Which commands you select play a big role in the outcome of each mission. There are a number of different commands at your disposal which are easily called up with a menu screen. The offensive maneuvers include clearing out enemies, ambushing, placing explosives and covering the immediate area. Other tasks include grabbing information in reconnaissance missions, securing areas, destroying enemy weapons caches, annihilating enemy bases, picking off snipers, and other combat simulation staples. The SEAL commandos are surprisingly smart and do their tasks effectively, so you don't have to worry about them blowing themselves up. One of the most appealing aspects of SOCOM is that you are given a great deal of leeway in how you run the missions. You can either go in gung-ho with guns blazing or take a more subtle approach to reduce risk. While losing a single man in the mission isn't good, and makes things harder, the game can continue with only 3 or even 2 members, but once all your team is gone, the mission ends. This makes the stakes much higher than in ordinary shooters, requiring the player to be as good defensively as offensively.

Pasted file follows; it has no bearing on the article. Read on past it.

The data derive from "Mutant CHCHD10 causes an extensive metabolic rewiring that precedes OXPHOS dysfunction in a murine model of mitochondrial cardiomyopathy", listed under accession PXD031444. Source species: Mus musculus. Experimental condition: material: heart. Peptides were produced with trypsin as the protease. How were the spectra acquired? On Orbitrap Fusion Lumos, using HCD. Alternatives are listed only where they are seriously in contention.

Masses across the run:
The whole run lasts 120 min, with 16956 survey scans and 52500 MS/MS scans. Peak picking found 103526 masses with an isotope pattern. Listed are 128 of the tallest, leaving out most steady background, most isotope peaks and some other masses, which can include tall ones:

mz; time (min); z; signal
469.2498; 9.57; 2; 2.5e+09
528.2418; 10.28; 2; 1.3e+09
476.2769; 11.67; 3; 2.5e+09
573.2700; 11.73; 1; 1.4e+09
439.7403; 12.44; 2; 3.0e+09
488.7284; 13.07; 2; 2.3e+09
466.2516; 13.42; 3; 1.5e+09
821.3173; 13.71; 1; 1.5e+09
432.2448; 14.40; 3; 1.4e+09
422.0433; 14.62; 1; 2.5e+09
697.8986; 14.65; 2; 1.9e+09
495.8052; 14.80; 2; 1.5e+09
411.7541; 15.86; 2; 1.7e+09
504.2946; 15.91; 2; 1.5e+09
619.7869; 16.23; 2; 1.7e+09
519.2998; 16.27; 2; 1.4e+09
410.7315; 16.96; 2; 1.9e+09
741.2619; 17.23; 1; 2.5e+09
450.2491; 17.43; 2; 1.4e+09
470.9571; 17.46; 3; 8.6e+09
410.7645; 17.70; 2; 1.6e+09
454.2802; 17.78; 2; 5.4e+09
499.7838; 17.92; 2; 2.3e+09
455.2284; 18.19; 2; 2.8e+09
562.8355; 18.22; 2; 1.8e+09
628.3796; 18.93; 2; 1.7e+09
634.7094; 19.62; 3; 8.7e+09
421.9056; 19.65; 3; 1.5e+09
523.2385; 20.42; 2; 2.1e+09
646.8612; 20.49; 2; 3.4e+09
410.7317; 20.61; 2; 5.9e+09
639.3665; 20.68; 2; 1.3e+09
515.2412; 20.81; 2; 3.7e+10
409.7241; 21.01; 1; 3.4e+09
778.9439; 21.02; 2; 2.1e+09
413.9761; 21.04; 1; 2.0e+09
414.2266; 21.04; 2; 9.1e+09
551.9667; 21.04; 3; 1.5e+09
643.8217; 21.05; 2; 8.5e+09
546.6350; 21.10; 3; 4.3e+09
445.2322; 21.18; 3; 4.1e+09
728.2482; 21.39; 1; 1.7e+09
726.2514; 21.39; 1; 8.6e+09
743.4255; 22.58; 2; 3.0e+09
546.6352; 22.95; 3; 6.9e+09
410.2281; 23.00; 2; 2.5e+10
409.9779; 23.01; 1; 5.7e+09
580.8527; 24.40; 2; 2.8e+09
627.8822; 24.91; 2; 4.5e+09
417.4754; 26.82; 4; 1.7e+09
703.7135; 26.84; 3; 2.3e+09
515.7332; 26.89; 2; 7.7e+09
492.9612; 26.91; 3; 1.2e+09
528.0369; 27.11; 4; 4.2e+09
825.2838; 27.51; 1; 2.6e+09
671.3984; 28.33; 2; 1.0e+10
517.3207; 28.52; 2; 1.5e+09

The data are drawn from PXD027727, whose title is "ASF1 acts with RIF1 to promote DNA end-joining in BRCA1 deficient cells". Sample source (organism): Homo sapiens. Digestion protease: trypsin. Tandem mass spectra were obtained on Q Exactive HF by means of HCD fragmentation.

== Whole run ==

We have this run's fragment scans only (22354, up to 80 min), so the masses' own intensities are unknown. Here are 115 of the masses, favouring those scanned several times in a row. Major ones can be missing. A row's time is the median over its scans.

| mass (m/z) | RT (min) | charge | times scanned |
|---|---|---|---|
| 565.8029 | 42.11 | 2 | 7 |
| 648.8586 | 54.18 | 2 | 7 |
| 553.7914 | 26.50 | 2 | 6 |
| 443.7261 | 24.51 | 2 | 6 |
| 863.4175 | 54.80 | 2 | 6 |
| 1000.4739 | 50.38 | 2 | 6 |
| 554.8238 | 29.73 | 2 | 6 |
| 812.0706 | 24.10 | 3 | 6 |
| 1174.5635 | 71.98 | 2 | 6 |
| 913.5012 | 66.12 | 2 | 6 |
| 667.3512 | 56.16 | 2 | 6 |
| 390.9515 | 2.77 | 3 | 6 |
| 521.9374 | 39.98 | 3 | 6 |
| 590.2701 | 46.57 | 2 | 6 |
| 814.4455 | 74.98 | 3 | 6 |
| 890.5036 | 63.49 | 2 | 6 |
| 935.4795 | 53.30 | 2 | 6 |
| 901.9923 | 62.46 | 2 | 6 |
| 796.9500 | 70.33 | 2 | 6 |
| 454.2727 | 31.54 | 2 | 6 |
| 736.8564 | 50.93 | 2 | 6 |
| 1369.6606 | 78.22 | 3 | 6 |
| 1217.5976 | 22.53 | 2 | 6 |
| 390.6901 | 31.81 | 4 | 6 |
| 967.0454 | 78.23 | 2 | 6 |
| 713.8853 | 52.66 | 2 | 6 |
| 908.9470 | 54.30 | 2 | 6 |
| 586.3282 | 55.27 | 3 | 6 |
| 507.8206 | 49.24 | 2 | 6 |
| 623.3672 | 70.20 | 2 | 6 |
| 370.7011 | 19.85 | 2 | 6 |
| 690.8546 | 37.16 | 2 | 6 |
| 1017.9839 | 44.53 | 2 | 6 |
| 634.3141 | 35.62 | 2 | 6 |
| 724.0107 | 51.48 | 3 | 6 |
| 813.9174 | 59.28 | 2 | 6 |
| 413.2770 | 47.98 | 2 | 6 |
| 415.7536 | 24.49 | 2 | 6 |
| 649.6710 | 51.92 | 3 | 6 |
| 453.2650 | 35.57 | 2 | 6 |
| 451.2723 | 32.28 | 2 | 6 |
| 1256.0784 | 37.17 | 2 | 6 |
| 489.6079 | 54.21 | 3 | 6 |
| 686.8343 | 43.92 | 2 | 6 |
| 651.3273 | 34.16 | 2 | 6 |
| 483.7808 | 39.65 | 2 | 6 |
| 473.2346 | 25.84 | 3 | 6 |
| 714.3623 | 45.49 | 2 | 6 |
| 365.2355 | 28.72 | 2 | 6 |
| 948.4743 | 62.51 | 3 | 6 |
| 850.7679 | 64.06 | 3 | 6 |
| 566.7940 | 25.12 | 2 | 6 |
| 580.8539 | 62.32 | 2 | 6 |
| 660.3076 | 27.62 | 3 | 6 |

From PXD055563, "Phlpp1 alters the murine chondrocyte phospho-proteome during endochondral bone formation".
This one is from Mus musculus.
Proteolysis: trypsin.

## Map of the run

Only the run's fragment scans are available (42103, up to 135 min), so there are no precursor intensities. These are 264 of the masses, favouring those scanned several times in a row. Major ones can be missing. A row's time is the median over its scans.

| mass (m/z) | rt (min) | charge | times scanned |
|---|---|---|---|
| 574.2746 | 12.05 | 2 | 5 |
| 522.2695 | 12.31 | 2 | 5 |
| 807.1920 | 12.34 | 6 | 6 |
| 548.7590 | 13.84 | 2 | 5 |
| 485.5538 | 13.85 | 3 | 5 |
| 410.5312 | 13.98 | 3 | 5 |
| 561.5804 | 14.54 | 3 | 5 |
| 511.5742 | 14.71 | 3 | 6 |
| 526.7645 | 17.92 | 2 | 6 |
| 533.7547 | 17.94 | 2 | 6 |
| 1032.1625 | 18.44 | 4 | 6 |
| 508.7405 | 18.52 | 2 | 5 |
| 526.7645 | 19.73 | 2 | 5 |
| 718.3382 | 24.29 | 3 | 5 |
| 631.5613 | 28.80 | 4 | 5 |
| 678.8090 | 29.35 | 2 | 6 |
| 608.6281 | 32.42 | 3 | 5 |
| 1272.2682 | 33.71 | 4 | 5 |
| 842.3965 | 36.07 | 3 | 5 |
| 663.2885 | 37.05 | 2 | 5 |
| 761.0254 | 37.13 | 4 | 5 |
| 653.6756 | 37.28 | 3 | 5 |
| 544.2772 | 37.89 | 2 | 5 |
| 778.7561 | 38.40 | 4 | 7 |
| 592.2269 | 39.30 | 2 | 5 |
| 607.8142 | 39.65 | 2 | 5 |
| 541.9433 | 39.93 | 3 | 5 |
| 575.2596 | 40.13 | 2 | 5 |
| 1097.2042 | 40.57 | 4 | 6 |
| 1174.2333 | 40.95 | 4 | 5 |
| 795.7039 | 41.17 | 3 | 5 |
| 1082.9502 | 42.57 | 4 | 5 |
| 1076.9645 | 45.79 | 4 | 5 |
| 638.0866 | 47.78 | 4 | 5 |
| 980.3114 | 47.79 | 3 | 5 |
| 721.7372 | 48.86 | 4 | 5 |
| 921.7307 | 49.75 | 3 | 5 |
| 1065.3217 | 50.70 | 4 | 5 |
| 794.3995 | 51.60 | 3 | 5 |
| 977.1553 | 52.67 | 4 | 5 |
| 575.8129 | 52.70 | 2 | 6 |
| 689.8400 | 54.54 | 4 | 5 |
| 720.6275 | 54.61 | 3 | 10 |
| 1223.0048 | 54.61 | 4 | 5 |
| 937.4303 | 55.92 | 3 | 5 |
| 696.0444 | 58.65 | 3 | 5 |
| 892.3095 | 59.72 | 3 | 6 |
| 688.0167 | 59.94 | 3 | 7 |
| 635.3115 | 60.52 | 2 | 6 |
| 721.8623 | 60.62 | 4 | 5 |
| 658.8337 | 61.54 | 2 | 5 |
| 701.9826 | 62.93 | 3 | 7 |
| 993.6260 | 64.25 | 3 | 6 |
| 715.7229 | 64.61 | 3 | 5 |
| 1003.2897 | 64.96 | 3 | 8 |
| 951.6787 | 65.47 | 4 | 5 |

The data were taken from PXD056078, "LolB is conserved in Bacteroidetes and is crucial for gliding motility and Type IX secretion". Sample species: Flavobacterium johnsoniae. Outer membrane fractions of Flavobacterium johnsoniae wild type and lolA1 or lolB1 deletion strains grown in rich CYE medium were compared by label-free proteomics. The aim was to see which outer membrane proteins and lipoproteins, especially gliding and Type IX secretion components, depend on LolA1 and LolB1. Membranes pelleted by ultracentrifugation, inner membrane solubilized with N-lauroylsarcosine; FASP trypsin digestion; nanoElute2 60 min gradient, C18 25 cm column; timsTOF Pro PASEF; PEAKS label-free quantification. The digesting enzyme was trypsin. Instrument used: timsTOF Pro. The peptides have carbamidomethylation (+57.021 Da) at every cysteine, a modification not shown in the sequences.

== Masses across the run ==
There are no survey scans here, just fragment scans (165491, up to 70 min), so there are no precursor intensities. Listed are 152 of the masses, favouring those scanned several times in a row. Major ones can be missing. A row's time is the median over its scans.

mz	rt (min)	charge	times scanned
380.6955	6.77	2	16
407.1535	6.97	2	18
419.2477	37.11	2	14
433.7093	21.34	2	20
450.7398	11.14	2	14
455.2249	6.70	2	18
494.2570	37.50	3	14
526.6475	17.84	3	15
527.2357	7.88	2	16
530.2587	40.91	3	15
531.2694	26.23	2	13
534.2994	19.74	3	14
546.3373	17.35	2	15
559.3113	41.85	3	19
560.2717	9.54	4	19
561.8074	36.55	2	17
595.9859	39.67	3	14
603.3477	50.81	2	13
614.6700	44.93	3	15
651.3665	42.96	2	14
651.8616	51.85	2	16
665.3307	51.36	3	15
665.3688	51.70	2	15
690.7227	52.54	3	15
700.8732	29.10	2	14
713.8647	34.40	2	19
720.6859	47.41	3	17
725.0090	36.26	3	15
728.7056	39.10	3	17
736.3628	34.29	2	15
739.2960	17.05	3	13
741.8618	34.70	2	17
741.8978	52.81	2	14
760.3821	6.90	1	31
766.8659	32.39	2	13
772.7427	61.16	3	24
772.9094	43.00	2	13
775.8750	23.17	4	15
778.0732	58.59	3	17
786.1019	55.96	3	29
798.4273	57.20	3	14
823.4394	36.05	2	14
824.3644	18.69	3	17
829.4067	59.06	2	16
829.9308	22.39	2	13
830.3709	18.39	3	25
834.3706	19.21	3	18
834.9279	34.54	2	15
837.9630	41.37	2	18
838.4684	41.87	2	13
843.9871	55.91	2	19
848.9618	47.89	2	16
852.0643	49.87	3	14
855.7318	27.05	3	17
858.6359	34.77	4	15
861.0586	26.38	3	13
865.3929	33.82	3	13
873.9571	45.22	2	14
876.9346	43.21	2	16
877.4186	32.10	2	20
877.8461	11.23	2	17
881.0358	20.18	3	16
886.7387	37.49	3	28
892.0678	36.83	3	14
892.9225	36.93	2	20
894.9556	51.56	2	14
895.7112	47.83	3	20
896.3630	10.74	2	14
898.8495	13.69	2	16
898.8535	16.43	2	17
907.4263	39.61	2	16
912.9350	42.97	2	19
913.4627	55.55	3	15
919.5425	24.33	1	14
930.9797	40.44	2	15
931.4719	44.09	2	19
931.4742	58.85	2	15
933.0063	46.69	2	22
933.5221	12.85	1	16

SOCOM's mission structure is excellent and offers a good balance between strategy and action.. Mission flow is superb and while unfolding in a linear fashion, there are different paths for each objective allowing you to feel like you're in command. At the start of each mission, you are presented with both primary and secondary objectives that must be completed, failing any single one of the Primary causes the mission to end. It makes the most sense to complete the primary objectives in order because the missions flow together nicely. Secondary objectives are can be completed when convenient but make life easier by eliminating threats. The command system is surprisingly flexible and allows you to change tactics on the fly to adapt to changing situations. Team members react quickly to your orders, which makes things easier. While there is a suggested path, you don't necessarily have to follow this exactly, but there's danger since you might run across unexpected enemies or alert them to your presence.